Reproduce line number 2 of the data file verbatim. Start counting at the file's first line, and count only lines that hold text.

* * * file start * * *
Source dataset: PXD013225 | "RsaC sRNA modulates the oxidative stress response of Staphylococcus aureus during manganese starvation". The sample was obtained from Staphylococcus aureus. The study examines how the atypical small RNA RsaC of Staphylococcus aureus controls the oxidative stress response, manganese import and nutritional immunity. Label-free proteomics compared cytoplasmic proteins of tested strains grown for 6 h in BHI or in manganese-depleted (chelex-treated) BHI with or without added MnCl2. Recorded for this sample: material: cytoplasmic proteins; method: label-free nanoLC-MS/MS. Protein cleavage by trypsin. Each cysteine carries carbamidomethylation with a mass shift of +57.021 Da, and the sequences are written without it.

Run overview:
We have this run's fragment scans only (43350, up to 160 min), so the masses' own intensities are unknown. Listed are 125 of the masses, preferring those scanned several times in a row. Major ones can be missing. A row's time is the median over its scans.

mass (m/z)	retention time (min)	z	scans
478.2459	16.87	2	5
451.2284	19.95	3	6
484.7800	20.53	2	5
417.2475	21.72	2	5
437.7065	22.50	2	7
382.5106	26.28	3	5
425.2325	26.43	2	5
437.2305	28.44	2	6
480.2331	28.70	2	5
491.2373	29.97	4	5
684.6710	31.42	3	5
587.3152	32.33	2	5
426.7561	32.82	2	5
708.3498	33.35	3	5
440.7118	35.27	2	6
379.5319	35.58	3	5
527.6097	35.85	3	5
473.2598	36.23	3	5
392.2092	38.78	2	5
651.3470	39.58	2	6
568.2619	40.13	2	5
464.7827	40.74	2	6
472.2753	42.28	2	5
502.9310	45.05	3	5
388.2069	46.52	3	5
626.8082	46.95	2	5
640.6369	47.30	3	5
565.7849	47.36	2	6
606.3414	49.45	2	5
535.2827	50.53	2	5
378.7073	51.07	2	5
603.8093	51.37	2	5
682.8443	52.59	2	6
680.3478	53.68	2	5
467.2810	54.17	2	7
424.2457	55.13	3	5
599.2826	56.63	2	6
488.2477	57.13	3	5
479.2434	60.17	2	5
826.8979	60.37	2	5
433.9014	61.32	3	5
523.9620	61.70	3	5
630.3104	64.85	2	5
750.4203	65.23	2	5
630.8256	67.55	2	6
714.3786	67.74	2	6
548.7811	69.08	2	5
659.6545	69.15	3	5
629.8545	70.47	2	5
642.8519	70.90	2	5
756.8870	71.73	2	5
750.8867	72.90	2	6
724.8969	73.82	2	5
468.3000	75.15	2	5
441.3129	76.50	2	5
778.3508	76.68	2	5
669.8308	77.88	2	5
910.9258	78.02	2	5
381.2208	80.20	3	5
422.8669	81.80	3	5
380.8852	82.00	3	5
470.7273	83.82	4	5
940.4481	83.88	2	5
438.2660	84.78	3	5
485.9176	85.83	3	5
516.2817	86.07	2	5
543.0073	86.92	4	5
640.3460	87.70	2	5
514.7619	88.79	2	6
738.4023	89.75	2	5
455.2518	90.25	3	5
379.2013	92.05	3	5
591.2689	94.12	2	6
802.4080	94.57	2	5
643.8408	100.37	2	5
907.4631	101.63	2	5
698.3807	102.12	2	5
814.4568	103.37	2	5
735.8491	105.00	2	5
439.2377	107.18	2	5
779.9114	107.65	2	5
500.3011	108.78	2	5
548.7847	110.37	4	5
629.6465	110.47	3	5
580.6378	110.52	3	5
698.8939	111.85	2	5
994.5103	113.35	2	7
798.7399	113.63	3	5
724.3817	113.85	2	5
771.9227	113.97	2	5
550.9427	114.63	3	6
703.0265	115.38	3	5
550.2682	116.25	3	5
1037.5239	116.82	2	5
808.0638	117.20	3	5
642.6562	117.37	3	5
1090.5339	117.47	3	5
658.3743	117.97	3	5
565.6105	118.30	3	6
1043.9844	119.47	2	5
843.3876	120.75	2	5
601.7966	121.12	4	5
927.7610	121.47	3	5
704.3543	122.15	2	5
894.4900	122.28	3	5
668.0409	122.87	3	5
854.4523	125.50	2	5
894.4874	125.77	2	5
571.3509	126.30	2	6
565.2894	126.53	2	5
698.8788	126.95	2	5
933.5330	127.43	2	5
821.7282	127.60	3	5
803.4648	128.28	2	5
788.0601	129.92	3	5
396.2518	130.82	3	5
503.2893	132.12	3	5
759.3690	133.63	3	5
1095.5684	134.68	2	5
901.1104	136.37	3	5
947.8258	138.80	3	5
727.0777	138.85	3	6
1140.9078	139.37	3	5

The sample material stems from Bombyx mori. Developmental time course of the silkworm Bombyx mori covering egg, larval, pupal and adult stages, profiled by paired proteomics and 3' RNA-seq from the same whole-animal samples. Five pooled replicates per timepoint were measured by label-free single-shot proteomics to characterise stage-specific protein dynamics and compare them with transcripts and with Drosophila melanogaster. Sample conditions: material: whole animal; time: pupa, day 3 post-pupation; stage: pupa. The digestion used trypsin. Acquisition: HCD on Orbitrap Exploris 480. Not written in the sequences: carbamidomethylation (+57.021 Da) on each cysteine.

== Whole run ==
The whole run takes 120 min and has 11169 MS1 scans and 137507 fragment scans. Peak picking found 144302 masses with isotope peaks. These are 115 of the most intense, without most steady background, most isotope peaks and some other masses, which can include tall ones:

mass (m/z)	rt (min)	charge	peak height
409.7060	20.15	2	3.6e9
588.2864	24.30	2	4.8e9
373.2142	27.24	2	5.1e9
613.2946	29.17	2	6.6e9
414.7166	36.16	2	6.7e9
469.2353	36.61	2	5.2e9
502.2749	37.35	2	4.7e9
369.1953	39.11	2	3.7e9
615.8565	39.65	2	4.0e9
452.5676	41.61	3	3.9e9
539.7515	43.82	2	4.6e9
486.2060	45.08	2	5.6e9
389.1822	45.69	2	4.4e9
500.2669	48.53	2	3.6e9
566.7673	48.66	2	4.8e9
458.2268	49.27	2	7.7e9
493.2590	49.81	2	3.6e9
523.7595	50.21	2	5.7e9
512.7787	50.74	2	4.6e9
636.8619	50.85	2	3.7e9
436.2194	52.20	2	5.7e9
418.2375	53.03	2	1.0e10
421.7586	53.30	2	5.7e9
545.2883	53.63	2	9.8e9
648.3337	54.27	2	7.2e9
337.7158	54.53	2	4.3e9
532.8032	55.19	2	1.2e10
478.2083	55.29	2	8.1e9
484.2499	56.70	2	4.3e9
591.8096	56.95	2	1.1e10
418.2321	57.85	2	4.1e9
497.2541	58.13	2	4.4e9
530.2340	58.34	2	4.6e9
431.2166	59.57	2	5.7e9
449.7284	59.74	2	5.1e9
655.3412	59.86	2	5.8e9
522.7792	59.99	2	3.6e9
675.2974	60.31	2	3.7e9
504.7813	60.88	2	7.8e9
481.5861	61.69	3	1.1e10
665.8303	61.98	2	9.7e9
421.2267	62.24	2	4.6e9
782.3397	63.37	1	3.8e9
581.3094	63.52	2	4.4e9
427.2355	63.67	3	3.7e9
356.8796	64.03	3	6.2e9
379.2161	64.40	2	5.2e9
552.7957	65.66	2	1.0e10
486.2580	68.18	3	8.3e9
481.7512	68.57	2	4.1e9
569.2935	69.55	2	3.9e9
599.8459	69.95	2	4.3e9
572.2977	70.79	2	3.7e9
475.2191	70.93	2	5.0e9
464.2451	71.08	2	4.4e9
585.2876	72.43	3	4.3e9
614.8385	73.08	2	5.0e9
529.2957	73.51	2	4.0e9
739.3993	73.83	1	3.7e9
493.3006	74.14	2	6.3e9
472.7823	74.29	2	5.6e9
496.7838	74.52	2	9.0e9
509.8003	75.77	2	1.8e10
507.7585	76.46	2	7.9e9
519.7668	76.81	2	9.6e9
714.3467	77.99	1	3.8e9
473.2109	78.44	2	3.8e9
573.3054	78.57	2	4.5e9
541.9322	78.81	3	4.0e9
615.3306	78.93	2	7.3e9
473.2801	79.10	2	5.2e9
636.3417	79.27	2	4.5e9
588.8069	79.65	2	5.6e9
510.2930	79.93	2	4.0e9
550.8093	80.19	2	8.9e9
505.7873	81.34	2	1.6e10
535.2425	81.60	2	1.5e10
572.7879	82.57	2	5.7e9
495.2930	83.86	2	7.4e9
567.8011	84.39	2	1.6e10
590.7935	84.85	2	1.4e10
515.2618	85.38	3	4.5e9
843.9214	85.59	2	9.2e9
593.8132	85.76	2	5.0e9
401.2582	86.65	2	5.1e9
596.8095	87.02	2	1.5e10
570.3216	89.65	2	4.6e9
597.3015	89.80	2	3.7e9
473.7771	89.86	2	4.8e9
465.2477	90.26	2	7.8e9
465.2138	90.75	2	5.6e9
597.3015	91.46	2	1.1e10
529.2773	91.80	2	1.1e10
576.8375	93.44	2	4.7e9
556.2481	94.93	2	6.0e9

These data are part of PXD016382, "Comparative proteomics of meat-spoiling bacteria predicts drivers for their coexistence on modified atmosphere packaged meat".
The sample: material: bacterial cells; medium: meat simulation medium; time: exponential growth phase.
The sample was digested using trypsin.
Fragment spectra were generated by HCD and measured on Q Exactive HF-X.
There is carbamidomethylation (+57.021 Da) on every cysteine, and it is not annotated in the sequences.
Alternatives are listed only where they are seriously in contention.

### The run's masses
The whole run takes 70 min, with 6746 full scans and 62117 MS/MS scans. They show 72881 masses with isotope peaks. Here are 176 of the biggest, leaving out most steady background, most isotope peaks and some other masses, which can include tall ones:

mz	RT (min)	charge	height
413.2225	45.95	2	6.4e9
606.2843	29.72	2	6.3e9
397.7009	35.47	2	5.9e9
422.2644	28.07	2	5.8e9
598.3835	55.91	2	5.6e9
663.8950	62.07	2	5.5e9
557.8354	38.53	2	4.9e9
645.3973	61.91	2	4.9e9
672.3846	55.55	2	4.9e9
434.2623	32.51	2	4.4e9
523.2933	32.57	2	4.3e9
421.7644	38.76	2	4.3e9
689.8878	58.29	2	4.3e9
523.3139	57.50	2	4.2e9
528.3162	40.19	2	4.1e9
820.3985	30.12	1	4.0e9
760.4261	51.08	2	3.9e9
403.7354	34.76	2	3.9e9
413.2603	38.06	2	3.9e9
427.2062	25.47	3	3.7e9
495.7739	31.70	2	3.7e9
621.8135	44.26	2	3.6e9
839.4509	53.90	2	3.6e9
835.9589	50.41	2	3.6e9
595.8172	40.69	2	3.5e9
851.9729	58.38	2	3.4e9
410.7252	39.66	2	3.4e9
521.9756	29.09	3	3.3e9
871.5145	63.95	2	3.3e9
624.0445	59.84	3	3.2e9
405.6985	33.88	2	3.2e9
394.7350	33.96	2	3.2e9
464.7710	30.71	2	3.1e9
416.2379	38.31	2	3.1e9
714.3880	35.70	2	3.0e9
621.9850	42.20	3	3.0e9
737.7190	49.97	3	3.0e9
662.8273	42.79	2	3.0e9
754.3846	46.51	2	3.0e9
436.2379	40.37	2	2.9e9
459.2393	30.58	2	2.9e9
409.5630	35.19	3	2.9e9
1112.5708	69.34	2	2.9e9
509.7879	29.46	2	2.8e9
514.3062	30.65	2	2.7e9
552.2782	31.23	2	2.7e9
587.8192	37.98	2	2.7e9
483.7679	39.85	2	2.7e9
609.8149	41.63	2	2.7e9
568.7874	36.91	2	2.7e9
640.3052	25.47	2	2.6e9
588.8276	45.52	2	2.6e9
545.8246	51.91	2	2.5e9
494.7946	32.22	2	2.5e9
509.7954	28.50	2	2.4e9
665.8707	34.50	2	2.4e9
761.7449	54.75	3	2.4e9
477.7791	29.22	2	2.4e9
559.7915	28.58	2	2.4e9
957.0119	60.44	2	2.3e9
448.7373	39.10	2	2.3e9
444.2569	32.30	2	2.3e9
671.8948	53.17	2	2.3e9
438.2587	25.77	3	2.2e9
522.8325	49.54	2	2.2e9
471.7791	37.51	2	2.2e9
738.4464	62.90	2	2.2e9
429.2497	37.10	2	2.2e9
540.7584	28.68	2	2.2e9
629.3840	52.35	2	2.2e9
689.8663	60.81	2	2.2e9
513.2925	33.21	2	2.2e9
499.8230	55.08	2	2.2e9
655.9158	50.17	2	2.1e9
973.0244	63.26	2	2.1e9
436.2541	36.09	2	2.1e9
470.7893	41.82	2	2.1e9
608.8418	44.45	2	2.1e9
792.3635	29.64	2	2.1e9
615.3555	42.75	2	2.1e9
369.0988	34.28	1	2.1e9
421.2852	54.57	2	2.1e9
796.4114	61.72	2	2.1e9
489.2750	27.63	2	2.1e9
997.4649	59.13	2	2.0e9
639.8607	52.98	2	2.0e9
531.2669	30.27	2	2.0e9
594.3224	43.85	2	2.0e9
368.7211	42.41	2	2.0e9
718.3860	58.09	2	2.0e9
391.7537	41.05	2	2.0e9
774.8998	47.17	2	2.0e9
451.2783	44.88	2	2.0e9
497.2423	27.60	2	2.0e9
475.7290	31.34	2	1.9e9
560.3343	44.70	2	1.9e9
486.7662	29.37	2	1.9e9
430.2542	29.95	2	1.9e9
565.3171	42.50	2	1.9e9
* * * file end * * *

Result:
Run overview: